Drinking with Dad
Drinking used to be a bit of a taboo among the Bengali middle class, even on festivals and marriages. The men drank in pubs on occasion but rarely at home and the women hardly ever.
Among the Punjabis the situation was quite different especially during weddings and festivals like Holi and Diwali but even there the ladies were quite surreptitious about it. Since then, the Punjabification and westernization of Indian culture has made drinking far more common in public for both genders.
My feminist daughters take offense if in a restaurant or club the waiters assume that they would not be ordering alcoholic drinks, as they see this as a sign of gender discrimination. However, things were different when we were young.
My father worked in a multinational corporation and we were used to the club culture and cocktail parties at home but inherent decorum prevented me from joining my dad at the cocktail hour.
After I was married, during the series of invitations new couple gets to meet with the friends and the relatives, we were invited to a cocktail party at the home of some army friends of my dad.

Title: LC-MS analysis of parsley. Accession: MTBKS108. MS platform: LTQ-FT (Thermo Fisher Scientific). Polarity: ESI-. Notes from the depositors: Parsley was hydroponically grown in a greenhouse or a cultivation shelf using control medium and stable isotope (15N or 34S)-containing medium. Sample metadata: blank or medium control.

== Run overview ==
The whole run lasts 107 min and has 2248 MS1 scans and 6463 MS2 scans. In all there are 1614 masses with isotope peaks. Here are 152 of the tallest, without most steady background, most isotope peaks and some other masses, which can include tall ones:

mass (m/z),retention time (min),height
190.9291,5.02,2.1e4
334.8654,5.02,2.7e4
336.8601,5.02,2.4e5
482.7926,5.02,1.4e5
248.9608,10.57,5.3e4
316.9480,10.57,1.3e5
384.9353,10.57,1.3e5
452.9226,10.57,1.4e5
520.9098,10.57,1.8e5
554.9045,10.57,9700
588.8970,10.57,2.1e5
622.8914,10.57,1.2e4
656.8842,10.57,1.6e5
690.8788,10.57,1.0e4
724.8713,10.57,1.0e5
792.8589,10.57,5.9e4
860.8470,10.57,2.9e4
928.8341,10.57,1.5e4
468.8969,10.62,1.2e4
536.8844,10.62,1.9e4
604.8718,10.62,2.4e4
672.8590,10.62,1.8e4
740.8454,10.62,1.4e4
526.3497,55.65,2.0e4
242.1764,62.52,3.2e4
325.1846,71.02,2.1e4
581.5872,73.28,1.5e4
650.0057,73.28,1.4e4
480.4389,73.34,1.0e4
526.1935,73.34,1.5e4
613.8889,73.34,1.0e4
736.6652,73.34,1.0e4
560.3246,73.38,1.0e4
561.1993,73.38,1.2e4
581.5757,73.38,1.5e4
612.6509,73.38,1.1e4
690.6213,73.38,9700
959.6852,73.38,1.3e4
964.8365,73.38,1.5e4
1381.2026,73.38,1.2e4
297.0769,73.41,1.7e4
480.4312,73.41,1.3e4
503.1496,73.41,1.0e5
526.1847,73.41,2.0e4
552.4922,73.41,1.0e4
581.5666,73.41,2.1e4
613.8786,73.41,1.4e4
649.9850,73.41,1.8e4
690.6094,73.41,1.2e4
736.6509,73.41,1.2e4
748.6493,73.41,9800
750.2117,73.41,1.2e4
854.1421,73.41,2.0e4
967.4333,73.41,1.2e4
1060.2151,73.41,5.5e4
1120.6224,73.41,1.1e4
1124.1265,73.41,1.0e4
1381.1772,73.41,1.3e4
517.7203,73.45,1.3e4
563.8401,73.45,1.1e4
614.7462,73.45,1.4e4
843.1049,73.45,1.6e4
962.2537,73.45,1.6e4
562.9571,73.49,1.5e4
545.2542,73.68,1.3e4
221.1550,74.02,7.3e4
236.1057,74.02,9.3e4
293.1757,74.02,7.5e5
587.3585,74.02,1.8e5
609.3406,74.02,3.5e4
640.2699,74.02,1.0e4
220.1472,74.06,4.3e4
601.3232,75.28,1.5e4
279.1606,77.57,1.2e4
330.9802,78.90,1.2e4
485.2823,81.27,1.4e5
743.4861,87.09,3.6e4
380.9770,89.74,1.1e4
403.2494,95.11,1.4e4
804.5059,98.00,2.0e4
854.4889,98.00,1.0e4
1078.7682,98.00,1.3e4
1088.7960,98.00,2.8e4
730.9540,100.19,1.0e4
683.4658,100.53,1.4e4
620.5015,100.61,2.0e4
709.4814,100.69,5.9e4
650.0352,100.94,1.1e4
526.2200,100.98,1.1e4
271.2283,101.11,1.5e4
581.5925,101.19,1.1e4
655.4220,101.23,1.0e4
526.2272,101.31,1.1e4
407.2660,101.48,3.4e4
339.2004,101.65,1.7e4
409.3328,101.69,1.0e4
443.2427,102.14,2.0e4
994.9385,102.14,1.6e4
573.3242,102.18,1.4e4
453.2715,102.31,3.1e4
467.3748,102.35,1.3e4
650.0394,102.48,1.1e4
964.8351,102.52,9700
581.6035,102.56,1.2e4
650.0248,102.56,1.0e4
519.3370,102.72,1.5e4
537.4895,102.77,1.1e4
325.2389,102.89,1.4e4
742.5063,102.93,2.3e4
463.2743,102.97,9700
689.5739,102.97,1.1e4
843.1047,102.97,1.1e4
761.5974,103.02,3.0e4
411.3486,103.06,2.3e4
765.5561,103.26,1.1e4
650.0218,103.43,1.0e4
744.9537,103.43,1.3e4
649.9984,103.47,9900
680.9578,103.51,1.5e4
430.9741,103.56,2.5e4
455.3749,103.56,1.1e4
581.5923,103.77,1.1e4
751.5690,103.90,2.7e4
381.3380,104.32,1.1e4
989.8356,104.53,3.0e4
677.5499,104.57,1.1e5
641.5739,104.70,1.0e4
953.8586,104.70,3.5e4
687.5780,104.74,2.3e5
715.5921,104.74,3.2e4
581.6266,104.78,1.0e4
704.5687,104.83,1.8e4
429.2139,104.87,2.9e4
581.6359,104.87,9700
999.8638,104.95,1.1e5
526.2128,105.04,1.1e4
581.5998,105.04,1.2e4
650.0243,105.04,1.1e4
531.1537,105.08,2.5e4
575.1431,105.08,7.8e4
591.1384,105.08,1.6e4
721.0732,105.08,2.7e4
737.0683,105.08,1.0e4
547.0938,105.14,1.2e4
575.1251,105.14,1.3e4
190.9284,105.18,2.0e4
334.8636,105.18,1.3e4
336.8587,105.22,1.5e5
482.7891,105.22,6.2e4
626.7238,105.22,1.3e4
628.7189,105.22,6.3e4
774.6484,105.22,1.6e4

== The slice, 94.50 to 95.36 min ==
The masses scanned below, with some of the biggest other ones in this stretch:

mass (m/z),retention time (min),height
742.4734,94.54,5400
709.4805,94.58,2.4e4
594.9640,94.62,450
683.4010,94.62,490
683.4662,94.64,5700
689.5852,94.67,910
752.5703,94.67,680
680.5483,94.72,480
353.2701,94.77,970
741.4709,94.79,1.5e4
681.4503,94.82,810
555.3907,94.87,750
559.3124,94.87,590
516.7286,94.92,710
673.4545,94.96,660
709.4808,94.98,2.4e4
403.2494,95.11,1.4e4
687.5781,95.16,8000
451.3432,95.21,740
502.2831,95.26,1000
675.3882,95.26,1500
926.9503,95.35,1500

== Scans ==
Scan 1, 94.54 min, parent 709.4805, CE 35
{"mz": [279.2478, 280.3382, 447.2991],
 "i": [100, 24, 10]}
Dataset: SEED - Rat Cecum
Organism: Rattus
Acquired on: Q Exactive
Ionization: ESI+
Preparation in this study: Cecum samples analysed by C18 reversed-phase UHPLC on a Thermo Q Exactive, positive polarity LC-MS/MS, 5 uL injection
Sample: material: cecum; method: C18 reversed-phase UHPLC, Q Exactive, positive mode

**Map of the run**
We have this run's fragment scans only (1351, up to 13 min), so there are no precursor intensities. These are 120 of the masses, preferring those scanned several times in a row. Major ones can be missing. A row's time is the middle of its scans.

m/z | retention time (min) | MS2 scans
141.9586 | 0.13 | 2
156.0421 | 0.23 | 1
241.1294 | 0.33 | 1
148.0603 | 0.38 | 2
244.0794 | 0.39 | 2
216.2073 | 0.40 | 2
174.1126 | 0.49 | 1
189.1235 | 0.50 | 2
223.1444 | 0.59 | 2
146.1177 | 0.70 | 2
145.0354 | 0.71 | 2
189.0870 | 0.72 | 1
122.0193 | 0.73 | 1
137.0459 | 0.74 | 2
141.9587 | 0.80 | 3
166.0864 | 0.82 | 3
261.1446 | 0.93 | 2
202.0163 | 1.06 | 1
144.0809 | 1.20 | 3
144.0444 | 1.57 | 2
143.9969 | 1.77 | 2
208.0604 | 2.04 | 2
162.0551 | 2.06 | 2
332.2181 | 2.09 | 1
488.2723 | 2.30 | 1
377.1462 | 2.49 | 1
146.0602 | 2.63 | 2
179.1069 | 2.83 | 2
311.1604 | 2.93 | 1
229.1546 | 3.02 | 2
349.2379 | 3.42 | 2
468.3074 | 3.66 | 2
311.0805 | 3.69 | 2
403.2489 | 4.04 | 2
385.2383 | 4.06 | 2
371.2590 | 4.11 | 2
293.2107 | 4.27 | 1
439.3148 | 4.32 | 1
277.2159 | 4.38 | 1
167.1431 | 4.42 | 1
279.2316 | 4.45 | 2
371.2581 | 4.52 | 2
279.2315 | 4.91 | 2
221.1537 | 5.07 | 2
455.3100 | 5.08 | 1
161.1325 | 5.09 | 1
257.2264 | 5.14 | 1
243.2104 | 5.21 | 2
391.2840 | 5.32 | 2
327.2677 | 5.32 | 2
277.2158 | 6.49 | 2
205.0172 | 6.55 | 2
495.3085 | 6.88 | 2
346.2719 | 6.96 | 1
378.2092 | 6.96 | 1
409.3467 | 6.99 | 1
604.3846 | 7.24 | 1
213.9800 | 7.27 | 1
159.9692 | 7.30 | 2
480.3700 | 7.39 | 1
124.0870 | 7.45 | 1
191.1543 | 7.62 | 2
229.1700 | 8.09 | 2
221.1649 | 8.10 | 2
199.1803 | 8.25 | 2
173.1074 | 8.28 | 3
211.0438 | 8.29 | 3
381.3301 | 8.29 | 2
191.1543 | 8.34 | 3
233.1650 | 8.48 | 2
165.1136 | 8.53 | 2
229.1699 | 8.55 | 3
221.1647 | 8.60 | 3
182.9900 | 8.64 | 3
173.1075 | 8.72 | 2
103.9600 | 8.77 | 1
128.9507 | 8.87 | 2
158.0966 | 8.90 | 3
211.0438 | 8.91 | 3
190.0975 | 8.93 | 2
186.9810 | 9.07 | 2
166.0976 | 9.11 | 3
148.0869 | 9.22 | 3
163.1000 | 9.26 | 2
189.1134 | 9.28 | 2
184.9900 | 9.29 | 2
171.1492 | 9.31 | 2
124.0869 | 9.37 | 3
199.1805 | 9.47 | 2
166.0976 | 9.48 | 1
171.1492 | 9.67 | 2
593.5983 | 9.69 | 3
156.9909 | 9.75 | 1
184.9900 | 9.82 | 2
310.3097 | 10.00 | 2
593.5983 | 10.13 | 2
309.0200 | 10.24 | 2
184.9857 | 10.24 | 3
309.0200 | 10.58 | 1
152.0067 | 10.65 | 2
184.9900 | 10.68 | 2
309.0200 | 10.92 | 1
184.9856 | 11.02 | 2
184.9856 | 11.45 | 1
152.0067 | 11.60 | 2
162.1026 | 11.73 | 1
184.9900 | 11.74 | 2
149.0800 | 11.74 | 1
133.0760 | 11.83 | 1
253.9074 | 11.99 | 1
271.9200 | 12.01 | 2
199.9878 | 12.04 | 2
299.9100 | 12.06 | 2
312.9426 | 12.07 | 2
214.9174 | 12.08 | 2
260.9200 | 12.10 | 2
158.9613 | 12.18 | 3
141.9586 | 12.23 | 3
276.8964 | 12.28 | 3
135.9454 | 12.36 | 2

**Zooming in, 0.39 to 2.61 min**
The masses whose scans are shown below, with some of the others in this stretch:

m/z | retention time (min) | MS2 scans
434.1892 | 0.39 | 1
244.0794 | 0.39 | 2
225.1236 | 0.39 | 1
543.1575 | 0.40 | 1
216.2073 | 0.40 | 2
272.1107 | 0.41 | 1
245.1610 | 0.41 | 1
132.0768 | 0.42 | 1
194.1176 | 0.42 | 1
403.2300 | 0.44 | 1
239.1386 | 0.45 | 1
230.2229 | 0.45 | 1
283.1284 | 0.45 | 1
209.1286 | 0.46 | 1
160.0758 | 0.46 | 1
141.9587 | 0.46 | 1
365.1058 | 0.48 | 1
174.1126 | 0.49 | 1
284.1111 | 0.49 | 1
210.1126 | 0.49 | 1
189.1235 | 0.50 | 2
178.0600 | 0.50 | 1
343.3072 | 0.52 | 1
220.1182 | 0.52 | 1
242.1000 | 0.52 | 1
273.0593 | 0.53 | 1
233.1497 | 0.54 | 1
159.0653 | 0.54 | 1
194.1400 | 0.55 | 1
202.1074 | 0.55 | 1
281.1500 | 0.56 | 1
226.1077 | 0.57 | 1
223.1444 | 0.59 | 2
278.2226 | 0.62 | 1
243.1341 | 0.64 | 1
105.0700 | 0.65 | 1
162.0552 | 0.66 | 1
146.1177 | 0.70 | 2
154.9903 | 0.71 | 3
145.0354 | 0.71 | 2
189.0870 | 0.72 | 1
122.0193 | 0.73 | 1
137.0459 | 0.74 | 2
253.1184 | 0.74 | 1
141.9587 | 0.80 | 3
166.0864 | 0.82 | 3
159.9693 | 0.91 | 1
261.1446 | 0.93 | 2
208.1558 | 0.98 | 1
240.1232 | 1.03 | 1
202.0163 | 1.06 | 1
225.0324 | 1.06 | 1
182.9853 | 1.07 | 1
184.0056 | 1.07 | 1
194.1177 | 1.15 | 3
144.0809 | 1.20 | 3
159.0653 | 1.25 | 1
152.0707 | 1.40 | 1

When offered drinks, I demurely refused but the host insisted that since the party was in my honor, I must join him and I did. He also appreciated my taste as I picked a Vintage single malt and had it with a little ice and a dash of water. He complimented my father on my appreciation of good whisky.
As we were leaving, my father remarked that I had had four drinks. I shyly replied that I had not counted. He asked me whether I was feeling alright. I affirmed that I was. He then asked me whether this meant that I was used to drinking. My embarrassed silence confirmed assent. He then asked me
‘Why on earth didn’t you tell me before? I have my evening drinks alone every day. From now on you will join me on the cocktail hour.’
In sharp contrast, recently at a good Punjabi wedding, while the men were celebrating boisterously at the Bar and the ladies were having their drinks surreptitiously mixed with Coke, my daughters refused this hypocrisy and insisted on ordering directly from the Bar. When an aunt commented that what kind of Dad allows his daughters to act so boldly, my daughters retorted ‘A GOOD DAD’.
I think I have learnt a lesson or two from my father.